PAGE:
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cork board with middle scratched to reveal the title "What's Your Story?"

Historical Fiction and Oral Histories

Let’s discuss how historical fiction and oral histories enhance the history units you teach. 

Social Studies teachers at Rocky Run Middle School in Chantilly, Virginia, have developed an engaging, interdisciplinary approach to the study of World War II. Students read their history texts, as well as historical fiction titles, then conduct additional research on particular aspects of the War.

The culminating event is the annual Oral History Day (“The Latest Generation Meets the Greatest Generation”) when the school welcomes up to 60 World War II veterans and civilians for small-group interviews with students that are archived in the school’s Oral History Center.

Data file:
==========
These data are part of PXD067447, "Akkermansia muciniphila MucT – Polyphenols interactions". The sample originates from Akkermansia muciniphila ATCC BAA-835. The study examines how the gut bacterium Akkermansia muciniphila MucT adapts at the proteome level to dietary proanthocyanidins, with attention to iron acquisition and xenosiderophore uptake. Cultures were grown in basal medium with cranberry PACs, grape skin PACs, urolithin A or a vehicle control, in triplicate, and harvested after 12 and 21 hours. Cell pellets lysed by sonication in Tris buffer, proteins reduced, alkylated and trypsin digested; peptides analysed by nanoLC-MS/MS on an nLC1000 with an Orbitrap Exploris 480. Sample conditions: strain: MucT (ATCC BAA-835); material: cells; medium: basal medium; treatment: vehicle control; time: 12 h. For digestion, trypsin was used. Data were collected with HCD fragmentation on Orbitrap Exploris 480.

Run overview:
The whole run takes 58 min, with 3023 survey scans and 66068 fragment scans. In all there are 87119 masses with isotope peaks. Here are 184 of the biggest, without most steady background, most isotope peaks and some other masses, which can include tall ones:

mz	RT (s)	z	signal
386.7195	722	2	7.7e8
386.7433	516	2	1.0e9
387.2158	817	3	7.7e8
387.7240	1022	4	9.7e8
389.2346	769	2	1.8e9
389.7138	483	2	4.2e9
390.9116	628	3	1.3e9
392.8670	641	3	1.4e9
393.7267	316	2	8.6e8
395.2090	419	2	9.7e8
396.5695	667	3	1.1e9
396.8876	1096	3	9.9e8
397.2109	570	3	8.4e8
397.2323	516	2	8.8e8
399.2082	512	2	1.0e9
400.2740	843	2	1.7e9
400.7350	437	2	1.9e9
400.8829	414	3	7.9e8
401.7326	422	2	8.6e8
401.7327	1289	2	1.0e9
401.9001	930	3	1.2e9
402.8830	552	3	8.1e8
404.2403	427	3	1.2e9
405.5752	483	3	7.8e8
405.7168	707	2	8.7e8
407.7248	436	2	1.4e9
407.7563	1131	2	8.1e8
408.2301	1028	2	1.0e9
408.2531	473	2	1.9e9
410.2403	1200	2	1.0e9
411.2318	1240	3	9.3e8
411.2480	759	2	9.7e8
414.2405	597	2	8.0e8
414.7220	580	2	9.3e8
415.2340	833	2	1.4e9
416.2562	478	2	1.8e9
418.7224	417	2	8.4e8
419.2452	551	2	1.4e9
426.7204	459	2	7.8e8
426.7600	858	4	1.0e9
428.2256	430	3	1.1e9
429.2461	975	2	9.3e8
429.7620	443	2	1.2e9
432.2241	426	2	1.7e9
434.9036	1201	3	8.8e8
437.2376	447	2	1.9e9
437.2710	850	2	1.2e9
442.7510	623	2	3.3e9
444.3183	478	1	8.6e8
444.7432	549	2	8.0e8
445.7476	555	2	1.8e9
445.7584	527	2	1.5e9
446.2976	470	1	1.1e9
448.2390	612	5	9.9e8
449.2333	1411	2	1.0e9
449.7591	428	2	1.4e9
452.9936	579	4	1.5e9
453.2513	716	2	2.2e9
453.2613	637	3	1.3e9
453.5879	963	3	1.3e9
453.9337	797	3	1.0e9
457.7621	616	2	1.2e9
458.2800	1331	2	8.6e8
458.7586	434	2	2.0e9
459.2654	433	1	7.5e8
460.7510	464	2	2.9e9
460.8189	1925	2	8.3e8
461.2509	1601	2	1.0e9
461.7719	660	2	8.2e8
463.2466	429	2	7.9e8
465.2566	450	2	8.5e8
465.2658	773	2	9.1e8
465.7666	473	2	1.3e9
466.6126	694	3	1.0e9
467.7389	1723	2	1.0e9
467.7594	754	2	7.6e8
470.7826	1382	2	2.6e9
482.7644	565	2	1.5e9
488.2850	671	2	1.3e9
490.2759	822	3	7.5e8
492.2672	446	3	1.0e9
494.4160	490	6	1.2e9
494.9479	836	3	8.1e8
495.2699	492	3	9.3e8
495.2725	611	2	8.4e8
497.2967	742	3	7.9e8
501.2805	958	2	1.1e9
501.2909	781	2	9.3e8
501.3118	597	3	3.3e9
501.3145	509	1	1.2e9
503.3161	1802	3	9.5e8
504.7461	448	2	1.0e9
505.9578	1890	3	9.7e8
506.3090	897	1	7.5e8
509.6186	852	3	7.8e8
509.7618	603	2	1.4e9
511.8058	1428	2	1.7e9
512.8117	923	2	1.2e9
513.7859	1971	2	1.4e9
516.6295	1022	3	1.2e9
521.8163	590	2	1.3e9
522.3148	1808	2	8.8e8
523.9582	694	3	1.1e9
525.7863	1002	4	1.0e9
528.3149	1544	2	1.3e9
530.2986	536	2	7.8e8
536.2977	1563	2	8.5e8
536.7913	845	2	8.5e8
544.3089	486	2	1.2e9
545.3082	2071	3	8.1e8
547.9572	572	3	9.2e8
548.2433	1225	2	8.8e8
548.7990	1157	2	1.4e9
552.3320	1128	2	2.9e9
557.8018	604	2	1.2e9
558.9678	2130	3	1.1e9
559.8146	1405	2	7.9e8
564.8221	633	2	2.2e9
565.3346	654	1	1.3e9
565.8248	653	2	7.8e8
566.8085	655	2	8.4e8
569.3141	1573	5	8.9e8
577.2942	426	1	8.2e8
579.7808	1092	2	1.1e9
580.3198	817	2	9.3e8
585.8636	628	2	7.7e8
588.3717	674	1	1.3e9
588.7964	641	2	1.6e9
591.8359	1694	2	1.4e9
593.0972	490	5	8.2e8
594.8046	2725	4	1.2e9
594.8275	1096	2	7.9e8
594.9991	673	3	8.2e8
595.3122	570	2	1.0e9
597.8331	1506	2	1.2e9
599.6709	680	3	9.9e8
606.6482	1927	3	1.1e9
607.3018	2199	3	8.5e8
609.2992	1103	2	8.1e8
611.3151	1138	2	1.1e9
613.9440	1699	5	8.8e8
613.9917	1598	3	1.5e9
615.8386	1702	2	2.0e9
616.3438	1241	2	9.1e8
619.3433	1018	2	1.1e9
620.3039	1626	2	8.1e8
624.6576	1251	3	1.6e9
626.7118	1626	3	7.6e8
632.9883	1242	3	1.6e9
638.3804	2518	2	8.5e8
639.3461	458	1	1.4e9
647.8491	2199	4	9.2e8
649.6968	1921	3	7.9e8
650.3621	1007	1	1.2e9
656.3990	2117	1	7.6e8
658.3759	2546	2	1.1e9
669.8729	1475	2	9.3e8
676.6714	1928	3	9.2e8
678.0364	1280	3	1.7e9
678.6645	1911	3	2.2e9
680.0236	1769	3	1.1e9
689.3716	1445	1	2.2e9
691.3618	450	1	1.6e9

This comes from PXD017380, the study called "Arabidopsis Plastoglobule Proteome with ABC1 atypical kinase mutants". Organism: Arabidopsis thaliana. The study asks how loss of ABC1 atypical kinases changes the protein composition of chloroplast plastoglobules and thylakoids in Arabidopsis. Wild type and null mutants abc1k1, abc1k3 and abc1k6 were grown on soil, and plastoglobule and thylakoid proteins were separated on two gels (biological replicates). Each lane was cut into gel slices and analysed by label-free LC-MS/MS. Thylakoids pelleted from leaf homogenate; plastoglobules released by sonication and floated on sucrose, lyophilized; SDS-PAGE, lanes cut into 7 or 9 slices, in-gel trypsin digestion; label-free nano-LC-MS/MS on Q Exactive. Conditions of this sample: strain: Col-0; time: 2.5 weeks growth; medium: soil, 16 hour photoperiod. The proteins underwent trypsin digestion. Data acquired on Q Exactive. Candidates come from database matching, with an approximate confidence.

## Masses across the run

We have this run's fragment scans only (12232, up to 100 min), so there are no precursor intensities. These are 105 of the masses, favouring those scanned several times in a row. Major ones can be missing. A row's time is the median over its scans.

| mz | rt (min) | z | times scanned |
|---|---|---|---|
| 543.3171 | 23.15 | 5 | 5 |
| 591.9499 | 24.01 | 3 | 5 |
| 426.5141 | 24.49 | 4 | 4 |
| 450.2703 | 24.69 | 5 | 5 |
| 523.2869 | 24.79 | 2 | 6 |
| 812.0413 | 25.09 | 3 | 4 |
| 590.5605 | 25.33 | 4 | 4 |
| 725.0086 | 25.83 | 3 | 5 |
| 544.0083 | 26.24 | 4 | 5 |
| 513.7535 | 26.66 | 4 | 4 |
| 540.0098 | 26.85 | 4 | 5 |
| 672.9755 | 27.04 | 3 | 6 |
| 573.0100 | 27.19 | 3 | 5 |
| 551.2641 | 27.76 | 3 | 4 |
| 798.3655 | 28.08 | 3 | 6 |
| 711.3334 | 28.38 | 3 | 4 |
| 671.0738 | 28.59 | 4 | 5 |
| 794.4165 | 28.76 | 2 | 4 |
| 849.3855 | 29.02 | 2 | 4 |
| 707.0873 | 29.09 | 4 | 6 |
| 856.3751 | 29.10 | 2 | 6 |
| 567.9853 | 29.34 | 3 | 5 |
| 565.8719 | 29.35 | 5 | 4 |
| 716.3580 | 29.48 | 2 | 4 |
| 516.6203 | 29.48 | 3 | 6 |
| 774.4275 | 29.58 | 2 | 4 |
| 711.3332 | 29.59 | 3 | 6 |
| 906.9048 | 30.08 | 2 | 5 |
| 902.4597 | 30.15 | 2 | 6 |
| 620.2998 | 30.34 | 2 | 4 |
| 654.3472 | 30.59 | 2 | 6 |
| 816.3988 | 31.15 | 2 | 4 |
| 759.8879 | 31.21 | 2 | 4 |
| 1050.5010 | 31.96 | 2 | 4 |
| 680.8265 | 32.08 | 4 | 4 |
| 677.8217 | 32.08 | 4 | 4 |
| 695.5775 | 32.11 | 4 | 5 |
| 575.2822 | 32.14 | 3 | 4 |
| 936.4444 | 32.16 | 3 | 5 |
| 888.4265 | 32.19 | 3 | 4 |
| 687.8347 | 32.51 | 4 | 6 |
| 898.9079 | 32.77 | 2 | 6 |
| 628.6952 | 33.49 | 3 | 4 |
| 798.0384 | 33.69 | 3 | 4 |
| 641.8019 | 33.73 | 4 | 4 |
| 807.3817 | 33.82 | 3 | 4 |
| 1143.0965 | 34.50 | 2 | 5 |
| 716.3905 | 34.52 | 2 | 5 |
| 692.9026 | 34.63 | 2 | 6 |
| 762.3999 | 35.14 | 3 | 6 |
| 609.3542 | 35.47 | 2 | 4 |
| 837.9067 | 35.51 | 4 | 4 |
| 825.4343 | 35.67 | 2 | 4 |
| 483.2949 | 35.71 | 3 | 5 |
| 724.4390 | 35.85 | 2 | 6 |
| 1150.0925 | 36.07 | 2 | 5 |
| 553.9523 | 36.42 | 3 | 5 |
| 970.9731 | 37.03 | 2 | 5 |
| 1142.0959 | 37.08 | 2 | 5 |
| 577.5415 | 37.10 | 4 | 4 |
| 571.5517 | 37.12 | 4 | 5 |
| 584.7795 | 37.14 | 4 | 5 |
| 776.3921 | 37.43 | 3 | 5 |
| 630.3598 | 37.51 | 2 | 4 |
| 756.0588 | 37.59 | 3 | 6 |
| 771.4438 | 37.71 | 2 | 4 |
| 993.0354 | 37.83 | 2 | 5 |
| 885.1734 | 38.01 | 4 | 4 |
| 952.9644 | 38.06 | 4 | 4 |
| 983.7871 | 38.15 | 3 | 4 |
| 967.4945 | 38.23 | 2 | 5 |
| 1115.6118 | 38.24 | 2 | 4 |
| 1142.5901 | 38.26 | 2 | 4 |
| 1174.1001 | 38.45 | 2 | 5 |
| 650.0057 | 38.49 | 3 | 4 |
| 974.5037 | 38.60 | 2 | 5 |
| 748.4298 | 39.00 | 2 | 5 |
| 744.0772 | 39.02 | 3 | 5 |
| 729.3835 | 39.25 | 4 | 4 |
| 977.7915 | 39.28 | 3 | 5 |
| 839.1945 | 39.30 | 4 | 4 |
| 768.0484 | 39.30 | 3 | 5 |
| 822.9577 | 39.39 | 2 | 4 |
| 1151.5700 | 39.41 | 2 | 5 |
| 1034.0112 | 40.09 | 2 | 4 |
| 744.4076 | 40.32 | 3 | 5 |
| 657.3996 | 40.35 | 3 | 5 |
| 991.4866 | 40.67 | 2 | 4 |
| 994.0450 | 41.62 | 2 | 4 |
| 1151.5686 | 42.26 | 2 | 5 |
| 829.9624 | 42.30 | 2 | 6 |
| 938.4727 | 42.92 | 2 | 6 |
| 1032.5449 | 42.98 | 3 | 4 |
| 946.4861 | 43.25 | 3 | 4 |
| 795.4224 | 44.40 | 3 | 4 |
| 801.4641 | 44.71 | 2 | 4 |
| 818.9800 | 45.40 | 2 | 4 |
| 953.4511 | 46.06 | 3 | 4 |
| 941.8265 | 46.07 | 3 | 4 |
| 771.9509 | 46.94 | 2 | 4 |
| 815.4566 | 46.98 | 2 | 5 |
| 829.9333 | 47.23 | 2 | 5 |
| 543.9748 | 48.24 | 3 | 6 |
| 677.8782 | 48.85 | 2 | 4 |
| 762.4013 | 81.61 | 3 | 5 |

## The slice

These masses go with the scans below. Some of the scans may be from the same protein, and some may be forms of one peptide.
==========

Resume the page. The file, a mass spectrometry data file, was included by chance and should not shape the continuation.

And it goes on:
Watch our interviews below with Rocky Run teachers to learn how they created program and why it’s been so successful. Then hear from the students themselves about how the additional readings and the oral history project deepen their understanding of the War, hone their listening and interview skills, and give them a new appreciation and respect for their older relatives and interview subjects.

Rocky Run Middle School teachers discuss their innovative Oral History Program

Rocky Run Middle School Students talk about why they love historical fiction and their oral history assignments